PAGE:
As The Canary previously reported, The Great Exhibition of the North was facing pressure after a number of artists pulled out or threatened to pull out over its sponsorship with the arms dealer. But campaigners celebrated when the company announced it was withdrawing its sponsorship.
Berry, however, wasn’t happy about this. He tweeted:
This is an absolute disgrace. What these subsidy addicted artists need to realise is that it is the 18000 BAE workers in the North who pay the taxes that support them. https://t.co/W7CmFUibK1
— Jake Berry (@JakeBerry) March 8, 2018
But it soon became clear that no one had a clue what he meant about “subsidy addicted artists”. As many pointed out, artists do pay tax:
Artists pay taxes too! and I'd certainly like to know where all this subsidy is you speak of? I think the issue people (and not just artists) had, was to do with ethics rather than money.
— Catherine Bertola (@BertolaCath) March 9, 2018
Because as people pointed out, artists actually receive very few subsidies:
Cuts to the arts budget have ensured that few artists have a stable income, let alone being 'subsidy addicted'. 1/2
— Chris Garrard (@TheGarrard) March 8, 2018
War in Yemen
BAE Systems has been widely criticised for selling weapons to Saudi Arabia for use in their war against Yemen. Typhoon and Tornado aircraft sold by BAE Systems to Saudi Arabia have been deployed on combat missions in the war on Yemen.
UNICEF reported in December 2017 that more than 5,000 children have been killed or injured in Yemen since the conflict began in March 2015. Cholera and acute diarrhoea have affected over a million people and over seven million people are at risk of famine.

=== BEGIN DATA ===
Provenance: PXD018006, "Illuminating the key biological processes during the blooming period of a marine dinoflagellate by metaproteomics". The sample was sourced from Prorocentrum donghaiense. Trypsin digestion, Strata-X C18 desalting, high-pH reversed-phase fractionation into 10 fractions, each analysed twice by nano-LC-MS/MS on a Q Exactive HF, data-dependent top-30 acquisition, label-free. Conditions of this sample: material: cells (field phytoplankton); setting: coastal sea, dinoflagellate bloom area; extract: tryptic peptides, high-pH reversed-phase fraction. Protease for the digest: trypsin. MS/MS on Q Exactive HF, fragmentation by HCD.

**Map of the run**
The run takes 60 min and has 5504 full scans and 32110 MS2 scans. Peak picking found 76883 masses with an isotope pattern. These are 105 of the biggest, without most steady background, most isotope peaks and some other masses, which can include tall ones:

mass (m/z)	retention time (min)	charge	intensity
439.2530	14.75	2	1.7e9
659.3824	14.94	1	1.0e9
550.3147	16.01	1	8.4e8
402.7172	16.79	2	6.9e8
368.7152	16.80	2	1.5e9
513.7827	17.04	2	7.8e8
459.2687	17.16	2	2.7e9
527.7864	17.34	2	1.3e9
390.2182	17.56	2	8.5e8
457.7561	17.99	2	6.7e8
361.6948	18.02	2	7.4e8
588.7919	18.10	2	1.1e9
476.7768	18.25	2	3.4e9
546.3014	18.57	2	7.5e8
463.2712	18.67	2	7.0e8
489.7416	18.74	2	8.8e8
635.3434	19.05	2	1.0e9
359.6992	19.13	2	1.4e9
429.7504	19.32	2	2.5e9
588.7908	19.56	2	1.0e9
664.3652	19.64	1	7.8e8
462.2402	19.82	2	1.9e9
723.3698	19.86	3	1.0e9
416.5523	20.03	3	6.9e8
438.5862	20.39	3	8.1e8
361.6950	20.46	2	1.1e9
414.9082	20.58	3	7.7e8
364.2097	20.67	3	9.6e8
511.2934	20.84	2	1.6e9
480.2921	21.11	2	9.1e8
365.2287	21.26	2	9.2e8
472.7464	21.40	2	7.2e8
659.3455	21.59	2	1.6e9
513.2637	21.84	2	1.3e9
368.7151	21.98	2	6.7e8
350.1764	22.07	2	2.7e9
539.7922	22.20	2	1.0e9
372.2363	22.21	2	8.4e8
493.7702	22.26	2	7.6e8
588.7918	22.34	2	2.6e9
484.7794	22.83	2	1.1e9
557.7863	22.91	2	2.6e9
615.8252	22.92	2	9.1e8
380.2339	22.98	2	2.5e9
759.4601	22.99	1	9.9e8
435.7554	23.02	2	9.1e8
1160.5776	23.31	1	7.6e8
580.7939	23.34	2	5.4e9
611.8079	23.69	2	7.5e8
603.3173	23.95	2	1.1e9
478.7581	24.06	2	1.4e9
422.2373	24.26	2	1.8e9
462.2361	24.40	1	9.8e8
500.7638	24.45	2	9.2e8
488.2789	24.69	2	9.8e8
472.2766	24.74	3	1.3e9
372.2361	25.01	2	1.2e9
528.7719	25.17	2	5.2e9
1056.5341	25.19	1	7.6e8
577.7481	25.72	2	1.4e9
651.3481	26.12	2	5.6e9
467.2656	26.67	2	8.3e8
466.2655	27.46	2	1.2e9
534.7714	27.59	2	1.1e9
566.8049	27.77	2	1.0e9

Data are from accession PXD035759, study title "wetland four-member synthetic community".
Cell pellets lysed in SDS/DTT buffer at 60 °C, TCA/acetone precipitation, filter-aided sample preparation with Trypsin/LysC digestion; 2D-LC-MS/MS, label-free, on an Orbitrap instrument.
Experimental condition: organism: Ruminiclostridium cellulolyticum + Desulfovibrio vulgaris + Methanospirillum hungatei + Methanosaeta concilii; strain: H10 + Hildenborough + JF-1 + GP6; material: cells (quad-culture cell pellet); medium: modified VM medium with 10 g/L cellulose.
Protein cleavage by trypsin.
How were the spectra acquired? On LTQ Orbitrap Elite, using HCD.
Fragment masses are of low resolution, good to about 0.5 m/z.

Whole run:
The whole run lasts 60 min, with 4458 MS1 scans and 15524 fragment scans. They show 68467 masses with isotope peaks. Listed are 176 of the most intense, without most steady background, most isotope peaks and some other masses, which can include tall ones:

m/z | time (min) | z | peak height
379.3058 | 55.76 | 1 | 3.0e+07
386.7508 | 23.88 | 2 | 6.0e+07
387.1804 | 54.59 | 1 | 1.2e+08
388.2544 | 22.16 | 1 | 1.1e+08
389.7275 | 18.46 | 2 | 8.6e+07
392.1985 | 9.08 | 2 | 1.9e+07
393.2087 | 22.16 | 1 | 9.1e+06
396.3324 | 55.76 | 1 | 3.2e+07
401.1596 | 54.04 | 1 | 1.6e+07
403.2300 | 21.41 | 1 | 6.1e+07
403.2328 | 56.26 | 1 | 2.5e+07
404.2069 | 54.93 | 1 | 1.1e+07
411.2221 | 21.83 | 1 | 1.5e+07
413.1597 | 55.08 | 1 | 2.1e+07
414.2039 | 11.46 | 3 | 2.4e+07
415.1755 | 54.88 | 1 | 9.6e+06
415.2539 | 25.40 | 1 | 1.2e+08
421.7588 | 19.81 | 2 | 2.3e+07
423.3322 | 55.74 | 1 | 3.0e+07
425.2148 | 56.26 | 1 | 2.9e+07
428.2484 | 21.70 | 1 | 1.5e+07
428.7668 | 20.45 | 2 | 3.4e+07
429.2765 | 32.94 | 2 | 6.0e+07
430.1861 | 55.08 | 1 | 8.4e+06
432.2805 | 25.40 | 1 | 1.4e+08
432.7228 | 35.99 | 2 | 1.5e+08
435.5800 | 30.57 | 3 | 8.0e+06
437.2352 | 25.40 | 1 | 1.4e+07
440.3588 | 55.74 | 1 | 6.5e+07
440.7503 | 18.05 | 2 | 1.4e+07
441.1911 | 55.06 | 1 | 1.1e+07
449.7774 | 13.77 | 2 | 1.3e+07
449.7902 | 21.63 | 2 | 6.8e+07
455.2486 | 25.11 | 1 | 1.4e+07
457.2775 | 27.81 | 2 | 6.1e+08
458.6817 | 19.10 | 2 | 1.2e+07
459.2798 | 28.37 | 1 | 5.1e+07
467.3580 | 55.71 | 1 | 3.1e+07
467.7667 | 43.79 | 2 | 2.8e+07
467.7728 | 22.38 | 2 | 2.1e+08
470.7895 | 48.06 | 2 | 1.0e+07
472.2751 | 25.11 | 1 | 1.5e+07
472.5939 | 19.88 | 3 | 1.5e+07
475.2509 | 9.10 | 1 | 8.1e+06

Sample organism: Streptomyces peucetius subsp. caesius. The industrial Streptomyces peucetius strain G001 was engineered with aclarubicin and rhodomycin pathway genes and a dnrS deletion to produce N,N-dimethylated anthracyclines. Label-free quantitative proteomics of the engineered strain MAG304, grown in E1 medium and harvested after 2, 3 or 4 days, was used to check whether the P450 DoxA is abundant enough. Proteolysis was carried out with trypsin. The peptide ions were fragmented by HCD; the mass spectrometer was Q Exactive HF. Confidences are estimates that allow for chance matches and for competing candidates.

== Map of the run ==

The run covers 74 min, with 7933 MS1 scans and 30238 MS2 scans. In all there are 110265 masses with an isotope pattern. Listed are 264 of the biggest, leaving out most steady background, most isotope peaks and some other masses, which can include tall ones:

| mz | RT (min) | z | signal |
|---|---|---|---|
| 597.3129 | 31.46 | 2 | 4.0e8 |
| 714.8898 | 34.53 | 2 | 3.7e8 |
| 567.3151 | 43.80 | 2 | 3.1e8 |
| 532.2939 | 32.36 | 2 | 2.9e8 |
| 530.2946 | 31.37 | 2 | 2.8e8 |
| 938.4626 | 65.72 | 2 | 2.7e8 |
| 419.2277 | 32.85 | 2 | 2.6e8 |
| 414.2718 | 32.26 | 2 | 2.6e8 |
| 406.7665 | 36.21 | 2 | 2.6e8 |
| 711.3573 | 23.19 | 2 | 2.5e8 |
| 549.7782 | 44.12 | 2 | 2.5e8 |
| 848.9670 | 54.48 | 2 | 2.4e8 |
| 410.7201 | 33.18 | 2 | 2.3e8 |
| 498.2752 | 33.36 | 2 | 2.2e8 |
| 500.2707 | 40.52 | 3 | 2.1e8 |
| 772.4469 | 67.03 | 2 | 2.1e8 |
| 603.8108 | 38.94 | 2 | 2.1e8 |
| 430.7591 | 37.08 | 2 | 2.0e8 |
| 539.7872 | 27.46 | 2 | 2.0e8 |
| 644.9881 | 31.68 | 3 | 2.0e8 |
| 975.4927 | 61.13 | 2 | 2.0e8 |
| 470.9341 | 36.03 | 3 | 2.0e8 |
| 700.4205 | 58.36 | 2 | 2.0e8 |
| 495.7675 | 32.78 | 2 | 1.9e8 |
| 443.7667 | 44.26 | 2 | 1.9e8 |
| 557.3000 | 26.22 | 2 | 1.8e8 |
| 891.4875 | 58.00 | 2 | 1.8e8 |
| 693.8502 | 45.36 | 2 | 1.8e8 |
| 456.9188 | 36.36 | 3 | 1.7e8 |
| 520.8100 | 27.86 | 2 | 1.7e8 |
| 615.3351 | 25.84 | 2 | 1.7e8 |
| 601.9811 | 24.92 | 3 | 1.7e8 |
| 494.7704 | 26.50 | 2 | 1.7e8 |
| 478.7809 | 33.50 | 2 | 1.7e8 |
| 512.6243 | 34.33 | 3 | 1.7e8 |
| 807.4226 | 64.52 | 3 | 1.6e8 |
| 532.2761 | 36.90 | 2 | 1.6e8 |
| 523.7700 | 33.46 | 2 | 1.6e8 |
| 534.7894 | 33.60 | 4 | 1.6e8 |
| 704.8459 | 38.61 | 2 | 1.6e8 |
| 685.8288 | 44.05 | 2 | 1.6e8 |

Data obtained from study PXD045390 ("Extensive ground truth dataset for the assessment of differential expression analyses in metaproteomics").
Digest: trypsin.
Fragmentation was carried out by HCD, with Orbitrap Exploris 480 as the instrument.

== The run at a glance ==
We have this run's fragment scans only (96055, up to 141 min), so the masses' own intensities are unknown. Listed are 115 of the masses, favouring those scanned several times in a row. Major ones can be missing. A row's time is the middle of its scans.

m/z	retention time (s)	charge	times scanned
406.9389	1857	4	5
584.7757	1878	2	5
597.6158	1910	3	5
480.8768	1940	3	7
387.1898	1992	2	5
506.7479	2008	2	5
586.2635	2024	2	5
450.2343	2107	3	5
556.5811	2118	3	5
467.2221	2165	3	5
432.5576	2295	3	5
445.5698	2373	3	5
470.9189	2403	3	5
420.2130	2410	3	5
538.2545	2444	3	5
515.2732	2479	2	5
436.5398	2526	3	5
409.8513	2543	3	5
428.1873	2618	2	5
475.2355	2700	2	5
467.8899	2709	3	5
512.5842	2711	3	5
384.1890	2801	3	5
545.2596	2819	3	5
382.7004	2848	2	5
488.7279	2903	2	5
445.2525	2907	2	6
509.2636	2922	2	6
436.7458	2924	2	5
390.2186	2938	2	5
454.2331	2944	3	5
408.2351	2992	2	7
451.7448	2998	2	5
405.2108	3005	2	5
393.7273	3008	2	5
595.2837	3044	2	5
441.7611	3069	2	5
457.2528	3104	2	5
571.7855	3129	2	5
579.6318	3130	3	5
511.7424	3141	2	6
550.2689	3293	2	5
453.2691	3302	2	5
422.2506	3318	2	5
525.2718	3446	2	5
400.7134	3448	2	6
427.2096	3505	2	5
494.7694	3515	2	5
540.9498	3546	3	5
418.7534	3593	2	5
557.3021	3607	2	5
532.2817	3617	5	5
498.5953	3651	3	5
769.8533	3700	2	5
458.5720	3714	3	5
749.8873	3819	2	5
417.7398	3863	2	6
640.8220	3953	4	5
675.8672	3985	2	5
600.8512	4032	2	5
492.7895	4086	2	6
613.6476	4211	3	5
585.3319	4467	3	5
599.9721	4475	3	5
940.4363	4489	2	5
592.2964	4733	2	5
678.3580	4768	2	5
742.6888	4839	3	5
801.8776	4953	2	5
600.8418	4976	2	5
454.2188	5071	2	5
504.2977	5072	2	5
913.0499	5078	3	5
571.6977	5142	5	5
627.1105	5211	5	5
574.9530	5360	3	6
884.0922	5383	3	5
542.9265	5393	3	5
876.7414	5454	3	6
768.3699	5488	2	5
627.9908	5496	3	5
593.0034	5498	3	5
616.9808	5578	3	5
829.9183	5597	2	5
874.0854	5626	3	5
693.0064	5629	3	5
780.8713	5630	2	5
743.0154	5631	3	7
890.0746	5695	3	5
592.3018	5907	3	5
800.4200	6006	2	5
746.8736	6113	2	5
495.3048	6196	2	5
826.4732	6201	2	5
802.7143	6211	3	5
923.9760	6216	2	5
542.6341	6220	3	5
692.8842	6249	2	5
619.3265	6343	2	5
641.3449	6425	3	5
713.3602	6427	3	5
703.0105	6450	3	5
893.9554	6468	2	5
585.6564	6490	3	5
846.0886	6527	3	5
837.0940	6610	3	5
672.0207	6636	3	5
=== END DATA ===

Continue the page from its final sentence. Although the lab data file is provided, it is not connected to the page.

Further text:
And this was a point that Twitter users pointed out to the minister:
Yes. And who gives a shit about some Yemeni children being bombed into oblivion with BAE manufactured weapons anyway?
— Rein (@ReinderMD) March 8, 2018
What YOU need to realise is that blood money is only attractive to those with the ethics of a half starved pole cat in heat you piece of Tory dung!
— Aber Monian (@derekfaeberwick) March 8, 2018
Northern taxpayers also pointed out that BAE Systems wasn’t welcome:
Your comments are a disgrace! I , like 100,000s of other northern taxpayers don't want BAE's money! The people have spoken; get over it!
— Faiza Ariech (@NewcastleFrog) March 9, 2018
But one Twitter user perfectly captured the mood:
— Aaron Bowman (@AJDBowman) March 8, 2018
BAE Systems’ withdrawal is a massive victory for the artists who spoke out and all those who campaigned against the sponsorship. The culture of dodgy companies gaining legitimacy through sponsoring cultural events needs to stop. This case shows what can be achieved when people apply pressure and refuse to be co-opted to their agenda.
The tide is turning. The people are speaking. BAE Systems is not arming people in our names.
– Support Campaign Against Arms Trade in its ongoing work against arms sales.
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